Kuala Lumpur, Malaysia – Southeast Asia is the “new China” and should be the centre of the global supply chain, the head of an influential regional business body has said.
In an interview, Arsjad Rasjid, chairperson of the ASEAN Business Advisory Council (ASEAN-BAC), said the 10-member Association of Southeast Asian Nations (ASEAN) should be the “supply chain of the world.”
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“ASEAN should be the supply chain of the world, the new China is ASEAN,” Arsjad said in an interview with Al Jazeera last week.
Arsjad, who also leads the Indonesian Chamber of Commerce and Industry, said the bloc is on track to take China’s spot “good as tomorrow” due to the region’s rich resources of nickel and other key minerals.
“ASEAN countries also have food and agriculture,” said Arsjad, who was in Kuala Lumpur to meet with government officials and business leaders.
The comments come as China and Chinese companies, especially critical sectors such as advanced chips, face growing Western-imposed restrictions amid the heated geopolitical rivalry between Washington and Beijing. The tensions have pushed industry giants such as Apple, Google, and Samsung to seek out new bases for manufacturing outside of China, particularly in Vietnam.
ASEAN-BAC, the private sector arm of ASEAN, is mandated to facilitate economic cooperation and integration in the region. Indonesia is the chair of ASEAN this year.
Indonesia has the world’s largest nickel reserves at 21 million tonnes, which accounts for nearly one-quarter of the global total, according to data from the US Geological Survey. The Philippines has the fourth-largest reserves, with 4.8 million metric tonnes. Nickel is a crucial element in the manufacture of stainless steel, electronic devices and electric-powered vehicles.
“Indonesia contributes 40 percent of the nickel [output] to the world. If you add the Philippines, it becomes 50-60 percent,” Arsjad said.
Indonesia, along with Thailand and Vietnam, is aiming to become a key player in the electric vehicle supply chain by leveraging its large nickel reserves to attract investment.
Arsjad said that although Southeast Asia is rivalling China’s position at the heart of global supply chains, firms in the region are keen to complement and work together with China.
“We are always open to China. We are saying to China to invest here [in ASEAN] … not just buy the raw materials. Create the value added [production] here,” he said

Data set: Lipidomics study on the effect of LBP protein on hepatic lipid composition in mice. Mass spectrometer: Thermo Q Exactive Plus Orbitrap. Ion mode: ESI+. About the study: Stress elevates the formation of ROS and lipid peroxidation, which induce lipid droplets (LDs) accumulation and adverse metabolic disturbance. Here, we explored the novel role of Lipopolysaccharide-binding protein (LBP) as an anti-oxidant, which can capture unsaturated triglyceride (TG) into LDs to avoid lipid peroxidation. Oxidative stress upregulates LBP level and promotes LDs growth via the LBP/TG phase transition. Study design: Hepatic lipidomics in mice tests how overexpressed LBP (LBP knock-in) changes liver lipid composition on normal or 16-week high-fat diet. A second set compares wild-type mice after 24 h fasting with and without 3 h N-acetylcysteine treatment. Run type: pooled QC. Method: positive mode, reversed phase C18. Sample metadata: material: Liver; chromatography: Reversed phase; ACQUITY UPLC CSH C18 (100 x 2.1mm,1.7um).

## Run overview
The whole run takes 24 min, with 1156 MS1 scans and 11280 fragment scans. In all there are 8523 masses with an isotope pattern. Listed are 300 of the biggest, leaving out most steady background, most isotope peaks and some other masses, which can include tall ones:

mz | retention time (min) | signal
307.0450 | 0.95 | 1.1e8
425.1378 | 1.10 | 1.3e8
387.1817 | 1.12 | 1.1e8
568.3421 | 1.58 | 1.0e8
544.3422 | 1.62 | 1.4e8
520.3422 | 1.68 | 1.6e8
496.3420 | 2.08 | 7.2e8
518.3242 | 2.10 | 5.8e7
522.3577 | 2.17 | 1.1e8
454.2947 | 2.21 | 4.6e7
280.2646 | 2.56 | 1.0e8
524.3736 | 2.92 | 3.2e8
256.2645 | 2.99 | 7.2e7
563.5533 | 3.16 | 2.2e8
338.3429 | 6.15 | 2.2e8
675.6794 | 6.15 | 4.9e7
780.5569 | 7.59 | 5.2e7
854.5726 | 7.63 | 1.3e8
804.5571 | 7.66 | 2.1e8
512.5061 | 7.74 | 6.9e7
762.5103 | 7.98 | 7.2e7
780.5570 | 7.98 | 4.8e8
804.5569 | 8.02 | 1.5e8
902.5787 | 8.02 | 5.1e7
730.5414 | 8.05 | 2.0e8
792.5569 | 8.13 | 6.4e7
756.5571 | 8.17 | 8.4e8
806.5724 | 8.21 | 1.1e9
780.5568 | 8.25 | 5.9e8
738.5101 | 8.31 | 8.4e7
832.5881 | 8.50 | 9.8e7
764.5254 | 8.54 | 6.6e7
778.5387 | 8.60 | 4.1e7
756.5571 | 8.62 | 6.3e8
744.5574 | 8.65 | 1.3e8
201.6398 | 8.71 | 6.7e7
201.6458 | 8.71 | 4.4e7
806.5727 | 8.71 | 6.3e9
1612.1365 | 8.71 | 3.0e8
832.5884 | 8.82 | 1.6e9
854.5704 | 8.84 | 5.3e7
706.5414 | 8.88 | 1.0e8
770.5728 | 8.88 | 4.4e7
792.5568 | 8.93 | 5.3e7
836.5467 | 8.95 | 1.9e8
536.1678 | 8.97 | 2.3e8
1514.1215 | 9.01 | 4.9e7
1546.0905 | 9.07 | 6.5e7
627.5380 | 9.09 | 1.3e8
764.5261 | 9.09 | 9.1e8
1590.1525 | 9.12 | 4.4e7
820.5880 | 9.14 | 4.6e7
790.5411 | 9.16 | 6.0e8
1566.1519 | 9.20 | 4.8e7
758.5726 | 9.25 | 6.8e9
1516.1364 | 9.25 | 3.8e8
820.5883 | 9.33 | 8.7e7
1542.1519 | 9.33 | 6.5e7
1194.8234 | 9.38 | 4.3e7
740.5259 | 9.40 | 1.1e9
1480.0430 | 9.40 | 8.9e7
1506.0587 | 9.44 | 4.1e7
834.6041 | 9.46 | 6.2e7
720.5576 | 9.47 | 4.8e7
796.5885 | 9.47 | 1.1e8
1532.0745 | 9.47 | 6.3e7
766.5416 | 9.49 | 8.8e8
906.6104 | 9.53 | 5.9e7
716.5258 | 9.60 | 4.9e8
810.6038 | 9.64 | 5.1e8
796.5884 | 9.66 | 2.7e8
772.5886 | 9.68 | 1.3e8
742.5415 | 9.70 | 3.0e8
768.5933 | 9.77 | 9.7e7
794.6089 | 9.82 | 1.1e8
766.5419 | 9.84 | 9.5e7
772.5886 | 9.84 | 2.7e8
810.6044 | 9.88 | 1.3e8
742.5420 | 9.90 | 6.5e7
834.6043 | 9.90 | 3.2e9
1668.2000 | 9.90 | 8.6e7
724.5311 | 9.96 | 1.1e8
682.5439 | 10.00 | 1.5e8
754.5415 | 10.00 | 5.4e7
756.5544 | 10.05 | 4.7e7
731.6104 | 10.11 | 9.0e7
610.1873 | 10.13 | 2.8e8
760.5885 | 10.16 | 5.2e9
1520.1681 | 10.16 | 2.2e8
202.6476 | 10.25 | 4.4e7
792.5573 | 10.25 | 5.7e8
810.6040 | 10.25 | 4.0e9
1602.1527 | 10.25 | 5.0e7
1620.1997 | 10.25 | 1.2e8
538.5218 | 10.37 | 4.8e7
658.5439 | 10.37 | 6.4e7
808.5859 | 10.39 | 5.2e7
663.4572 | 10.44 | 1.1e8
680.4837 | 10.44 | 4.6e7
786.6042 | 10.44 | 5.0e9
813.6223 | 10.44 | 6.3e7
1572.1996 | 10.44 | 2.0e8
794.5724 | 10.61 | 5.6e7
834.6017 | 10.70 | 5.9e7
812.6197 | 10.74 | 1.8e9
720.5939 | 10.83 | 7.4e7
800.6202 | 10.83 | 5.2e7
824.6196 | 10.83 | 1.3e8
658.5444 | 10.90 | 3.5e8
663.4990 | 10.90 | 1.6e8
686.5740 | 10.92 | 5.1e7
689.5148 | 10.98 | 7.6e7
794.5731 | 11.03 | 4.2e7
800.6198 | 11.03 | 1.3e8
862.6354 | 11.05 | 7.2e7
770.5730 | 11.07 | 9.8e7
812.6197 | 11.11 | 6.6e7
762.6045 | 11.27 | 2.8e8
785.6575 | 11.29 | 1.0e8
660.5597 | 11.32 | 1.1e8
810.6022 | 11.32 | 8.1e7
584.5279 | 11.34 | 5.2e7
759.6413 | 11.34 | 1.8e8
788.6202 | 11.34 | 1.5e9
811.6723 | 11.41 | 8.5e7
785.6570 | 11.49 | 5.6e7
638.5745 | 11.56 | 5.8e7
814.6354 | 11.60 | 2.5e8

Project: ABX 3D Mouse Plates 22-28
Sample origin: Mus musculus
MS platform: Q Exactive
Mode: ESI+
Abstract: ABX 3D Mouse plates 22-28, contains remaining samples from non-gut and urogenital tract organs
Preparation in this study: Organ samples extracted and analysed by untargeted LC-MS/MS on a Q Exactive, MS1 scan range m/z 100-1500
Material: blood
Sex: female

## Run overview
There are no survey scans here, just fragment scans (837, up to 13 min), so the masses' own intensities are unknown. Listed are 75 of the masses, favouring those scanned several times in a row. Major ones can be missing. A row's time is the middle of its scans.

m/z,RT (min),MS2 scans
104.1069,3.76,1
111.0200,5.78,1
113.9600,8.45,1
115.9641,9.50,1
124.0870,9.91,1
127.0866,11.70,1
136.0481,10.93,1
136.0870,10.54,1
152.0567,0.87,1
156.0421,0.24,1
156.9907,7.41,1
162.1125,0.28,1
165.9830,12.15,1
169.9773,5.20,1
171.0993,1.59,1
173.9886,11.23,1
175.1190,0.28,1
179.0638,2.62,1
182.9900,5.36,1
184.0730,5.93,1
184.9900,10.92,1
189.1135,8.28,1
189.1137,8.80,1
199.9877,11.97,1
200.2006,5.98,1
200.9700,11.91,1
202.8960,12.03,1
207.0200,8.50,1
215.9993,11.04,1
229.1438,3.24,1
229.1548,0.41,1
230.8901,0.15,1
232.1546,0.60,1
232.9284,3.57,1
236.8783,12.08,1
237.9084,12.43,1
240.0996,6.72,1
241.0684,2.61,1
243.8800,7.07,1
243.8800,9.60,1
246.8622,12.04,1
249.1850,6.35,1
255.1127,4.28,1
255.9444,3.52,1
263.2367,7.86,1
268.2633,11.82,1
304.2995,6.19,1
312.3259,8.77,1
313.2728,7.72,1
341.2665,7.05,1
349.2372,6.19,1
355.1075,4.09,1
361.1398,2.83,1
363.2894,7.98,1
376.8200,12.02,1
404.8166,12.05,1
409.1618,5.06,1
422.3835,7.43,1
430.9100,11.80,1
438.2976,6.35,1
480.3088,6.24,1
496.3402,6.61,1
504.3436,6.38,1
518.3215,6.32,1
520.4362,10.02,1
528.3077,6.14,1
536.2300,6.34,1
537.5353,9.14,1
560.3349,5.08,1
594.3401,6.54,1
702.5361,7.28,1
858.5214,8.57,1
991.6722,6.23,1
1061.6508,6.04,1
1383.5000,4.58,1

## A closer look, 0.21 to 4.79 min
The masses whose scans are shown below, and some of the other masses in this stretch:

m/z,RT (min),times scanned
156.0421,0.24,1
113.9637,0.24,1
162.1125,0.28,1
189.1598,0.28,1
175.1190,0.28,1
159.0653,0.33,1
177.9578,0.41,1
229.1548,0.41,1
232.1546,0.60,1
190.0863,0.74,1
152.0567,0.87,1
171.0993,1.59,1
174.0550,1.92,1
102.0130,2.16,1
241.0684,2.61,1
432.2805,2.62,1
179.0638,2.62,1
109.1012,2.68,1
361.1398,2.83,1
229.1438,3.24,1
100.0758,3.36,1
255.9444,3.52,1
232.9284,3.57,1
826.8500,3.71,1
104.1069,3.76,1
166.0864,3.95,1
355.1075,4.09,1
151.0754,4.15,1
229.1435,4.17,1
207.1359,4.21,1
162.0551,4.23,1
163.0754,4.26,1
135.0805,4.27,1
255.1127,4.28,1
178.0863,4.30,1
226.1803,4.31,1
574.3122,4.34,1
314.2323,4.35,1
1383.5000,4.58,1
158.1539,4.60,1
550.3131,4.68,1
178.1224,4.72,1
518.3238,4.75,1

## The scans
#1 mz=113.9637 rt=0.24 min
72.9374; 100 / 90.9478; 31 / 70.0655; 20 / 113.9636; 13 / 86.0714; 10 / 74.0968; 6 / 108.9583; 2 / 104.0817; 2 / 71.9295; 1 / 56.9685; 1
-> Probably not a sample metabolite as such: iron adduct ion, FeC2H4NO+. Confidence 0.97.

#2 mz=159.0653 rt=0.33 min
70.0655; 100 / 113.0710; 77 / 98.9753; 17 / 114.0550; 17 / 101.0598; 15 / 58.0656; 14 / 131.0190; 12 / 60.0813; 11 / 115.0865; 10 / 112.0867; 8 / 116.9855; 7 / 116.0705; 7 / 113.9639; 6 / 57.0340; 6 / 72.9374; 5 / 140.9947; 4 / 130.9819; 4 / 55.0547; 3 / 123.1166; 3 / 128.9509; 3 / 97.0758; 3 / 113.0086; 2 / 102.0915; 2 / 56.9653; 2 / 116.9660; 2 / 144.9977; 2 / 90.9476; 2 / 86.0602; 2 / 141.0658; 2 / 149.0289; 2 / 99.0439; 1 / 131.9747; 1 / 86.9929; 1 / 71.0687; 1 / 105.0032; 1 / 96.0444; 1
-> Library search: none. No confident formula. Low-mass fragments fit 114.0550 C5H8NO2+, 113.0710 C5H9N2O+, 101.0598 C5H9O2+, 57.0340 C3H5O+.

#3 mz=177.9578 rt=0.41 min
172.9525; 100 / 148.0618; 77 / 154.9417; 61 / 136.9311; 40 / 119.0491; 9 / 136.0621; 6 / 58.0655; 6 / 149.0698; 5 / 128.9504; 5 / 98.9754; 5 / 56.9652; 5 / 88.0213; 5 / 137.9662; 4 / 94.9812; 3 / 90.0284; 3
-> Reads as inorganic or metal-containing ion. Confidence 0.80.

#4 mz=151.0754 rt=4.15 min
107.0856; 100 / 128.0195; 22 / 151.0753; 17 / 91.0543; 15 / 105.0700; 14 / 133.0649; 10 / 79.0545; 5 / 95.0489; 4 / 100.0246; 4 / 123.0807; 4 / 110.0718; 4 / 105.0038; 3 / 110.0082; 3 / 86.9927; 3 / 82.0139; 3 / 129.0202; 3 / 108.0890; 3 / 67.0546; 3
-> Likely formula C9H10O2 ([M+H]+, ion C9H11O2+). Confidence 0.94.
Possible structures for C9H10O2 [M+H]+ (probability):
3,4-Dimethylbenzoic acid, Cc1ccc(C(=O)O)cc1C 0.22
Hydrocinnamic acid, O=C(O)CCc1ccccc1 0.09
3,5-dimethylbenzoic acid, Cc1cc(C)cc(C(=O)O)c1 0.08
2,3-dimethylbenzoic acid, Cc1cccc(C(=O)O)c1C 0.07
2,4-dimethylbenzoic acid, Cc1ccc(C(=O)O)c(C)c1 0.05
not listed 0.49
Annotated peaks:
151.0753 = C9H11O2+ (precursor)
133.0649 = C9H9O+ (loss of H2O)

“It is time for us to create our own down-streaming … our own ecosystem, to add more small and medium-sized enterprises … and create jobs.”
Yose Rizal Damuri, executive director of the Jakarta-based Center for Strategic and International Studies, said ASEAN has the resources to be at the heart of the global supply chain.
“But each of them needs to realise that individually, they cannot do much. There must be a regional supply chain that they first need to build,” said Damuri.
“They have to cooperate and allow for certain production stages to be developed in [fellow] ASEAN countries,” Damuri added.
Fithra Faisal, an economist at the University of Indonesia, said China’s transition to high-end production has created an opportunity for Southeast Asian countries with lower labour costs.
“China is now leaving behind the middle and low stage of production. Most ASEAN countries will fill the gap. We see the Chinese stage of production as being more complementary with its ASEAN counterparts,” Fithra told Al Jazeera.
China leads the world in 37 out of 44 critical technologies, with Western democracies falling behind in the race for scientific and research breakthroughs, according to a report released by the Australian Strategic Policy Institute think tank earlier this month.
Fithra said the spillover from Chinese advanced production could help ASEAN countries to establish their own production networks.
“It will be a much more significant production line and network in the globe in the next 20 or 30 years,” Fithra said.
ASEAN-BAC’s Arsjad said the region also needs policies that encourage financial institutions to treat farmers as entrepreneurs, which remain a backbone of ASEAN’s economy and have helped ensure food security amid the Russia-Ukraine war.
“This helps to reduce what bankers see as risks and helps farmers gain access to capital,” said Arsjad.